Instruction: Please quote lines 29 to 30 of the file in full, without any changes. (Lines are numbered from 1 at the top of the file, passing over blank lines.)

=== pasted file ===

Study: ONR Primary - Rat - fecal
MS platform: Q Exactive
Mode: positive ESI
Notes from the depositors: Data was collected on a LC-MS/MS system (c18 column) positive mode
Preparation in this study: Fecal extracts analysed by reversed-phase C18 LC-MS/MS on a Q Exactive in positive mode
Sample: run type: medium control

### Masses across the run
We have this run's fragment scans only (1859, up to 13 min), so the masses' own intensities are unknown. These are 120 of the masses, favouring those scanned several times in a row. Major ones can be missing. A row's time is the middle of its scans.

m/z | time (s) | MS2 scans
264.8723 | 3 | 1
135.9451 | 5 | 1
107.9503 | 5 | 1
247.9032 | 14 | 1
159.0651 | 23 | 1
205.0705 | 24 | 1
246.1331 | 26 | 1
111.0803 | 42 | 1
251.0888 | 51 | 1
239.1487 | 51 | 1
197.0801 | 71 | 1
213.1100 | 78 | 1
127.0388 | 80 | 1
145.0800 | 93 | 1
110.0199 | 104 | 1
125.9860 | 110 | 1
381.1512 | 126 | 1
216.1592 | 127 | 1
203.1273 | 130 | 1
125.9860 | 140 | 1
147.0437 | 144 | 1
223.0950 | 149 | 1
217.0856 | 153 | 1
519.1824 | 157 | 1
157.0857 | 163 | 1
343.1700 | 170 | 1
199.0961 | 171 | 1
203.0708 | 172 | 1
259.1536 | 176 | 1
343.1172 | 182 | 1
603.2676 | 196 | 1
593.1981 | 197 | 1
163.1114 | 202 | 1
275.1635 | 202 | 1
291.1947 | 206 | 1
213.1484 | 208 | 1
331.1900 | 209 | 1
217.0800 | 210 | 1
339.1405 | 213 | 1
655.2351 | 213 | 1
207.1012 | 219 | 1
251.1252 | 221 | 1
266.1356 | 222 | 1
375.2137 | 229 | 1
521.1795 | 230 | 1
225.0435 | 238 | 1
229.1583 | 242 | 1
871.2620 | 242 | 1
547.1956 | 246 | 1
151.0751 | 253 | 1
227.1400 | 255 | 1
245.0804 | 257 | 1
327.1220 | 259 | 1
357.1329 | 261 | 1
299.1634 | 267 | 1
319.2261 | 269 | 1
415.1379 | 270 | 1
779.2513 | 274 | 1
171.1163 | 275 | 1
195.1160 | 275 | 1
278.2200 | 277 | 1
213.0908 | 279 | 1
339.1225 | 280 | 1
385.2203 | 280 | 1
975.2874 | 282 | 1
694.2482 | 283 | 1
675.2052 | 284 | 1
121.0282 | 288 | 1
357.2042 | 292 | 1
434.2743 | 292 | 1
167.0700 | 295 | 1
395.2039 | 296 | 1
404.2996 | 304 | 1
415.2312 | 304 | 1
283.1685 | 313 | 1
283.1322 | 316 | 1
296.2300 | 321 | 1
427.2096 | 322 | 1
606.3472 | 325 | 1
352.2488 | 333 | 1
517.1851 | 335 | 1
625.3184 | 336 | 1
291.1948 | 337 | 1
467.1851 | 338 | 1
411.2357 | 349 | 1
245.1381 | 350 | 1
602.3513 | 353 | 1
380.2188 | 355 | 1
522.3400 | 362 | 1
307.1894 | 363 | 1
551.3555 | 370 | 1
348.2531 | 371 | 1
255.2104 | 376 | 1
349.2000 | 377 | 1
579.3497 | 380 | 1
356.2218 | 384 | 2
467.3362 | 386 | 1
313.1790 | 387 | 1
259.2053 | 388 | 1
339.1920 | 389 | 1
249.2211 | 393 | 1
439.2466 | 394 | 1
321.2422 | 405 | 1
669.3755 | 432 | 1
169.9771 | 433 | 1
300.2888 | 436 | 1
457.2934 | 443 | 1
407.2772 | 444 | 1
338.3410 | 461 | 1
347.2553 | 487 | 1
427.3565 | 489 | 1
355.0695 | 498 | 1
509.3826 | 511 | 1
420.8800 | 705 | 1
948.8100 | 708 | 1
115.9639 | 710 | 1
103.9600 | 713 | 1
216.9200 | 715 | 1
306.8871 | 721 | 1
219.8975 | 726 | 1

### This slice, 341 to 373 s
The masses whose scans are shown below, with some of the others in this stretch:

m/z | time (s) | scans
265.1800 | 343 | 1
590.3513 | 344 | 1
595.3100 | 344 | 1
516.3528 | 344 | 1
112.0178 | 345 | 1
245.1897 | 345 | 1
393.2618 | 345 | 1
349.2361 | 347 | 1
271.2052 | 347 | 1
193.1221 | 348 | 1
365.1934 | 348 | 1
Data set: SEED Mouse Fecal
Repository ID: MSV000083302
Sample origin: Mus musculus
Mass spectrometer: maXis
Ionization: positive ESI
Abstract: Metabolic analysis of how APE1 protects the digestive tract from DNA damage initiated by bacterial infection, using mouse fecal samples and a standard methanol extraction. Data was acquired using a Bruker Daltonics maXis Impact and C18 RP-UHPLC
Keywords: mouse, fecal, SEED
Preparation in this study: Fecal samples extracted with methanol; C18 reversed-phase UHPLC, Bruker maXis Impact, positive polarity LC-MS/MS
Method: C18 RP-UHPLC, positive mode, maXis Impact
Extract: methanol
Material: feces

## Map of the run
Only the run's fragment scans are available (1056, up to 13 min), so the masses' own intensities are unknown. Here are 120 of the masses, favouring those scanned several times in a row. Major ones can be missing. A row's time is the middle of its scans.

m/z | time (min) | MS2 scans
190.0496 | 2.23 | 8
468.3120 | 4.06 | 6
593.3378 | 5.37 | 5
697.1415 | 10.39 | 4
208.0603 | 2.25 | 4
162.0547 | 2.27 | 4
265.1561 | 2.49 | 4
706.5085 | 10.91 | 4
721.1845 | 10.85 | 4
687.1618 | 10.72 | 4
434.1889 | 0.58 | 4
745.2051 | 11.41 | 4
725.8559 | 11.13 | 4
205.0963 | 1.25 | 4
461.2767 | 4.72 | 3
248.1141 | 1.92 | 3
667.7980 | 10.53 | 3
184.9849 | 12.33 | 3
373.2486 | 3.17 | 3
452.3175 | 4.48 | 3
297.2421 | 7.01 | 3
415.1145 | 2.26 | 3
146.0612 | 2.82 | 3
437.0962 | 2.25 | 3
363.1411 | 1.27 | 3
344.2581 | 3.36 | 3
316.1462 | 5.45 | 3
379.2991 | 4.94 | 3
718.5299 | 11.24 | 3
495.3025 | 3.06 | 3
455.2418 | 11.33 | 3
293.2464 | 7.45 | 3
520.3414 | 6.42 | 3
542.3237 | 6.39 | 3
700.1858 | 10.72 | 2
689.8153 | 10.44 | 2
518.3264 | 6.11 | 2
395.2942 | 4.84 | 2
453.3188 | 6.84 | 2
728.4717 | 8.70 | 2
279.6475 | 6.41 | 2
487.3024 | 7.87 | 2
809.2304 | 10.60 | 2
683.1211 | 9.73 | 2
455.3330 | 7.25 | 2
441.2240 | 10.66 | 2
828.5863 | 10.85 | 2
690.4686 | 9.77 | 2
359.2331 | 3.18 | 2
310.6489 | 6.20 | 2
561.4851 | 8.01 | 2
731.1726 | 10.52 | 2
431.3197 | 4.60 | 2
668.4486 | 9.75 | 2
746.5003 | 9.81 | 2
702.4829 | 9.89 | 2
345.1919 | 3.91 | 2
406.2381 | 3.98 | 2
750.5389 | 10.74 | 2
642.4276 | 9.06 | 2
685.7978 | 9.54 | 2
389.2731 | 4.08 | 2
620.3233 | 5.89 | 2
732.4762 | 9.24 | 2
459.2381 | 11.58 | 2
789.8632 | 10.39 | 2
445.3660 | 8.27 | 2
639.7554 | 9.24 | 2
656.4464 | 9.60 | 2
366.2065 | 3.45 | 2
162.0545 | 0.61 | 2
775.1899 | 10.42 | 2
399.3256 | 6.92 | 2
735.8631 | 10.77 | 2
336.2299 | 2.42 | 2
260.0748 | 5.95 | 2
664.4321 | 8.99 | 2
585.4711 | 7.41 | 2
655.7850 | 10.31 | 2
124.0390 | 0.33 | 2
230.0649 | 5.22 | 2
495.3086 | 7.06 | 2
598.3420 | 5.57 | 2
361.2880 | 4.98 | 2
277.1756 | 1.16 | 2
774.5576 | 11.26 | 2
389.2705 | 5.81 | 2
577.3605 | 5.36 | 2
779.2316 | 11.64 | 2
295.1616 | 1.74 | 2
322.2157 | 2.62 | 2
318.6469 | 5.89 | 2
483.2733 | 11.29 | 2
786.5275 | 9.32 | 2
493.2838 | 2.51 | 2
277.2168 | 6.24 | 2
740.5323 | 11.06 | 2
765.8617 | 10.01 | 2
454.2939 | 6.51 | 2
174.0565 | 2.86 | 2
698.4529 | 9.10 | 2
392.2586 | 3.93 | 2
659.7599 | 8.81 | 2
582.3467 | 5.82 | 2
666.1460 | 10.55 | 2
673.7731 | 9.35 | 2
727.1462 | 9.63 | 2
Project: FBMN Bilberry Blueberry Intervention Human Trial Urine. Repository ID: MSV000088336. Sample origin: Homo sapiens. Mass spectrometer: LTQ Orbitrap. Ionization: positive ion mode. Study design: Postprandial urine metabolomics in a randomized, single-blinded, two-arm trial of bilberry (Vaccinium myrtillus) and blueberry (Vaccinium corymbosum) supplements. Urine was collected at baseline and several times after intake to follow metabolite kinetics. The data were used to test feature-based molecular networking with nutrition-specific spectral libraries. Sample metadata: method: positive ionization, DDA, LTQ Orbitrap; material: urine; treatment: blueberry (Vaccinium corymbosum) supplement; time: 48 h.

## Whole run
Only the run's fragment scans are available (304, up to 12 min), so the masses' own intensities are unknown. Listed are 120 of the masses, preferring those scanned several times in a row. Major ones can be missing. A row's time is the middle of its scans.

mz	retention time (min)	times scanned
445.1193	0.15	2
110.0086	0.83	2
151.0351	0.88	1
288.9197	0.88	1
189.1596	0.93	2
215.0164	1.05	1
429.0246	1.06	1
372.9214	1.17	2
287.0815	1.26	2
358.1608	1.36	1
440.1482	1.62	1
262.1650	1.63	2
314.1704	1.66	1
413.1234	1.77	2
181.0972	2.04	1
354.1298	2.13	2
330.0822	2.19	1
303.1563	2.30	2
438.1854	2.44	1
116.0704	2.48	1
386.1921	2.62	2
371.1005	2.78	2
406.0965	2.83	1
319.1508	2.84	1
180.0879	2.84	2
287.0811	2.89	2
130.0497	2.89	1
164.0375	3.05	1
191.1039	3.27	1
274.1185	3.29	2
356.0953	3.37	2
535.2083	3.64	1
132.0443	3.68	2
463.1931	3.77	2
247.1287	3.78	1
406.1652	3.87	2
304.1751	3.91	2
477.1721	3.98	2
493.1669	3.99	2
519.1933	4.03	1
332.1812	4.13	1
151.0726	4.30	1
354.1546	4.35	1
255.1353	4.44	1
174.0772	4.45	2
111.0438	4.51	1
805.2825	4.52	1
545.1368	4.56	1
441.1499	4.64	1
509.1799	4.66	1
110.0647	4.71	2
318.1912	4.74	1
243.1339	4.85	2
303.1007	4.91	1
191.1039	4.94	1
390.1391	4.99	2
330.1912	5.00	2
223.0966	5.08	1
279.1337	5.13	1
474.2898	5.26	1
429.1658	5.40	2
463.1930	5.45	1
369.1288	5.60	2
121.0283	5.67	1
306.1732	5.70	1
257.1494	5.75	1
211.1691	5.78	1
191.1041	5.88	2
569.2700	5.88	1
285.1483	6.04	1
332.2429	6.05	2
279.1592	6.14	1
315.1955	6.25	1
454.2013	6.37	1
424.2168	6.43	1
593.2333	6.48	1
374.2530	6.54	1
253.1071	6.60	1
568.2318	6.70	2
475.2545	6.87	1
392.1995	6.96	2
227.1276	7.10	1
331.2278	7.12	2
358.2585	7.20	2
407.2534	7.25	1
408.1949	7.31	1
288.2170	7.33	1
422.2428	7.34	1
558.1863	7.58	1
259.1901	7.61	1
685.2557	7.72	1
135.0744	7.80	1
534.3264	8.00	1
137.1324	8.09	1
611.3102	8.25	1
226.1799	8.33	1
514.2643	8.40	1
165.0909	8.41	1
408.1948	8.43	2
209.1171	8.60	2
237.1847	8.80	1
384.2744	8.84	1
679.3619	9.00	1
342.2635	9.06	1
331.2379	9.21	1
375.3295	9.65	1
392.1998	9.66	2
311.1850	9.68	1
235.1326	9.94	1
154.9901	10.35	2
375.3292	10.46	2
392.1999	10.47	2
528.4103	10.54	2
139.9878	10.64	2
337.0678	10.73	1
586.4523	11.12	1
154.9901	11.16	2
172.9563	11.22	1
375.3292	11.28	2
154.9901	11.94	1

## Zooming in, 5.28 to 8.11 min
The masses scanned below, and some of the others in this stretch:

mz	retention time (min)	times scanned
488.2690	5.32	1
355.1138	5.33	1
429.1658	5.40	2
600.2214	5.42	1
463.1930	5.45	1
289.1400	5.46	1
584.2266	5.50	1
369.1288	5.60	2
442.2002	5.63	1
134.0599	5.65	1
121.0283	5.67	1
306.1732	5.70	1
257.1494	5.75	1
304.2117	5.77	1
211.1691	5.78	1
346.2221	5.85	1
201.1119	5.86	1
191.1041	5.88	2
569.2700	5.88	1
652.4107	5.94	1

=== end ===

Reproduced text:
125.9860 | 140 | 1
147.0437 | 144 | 1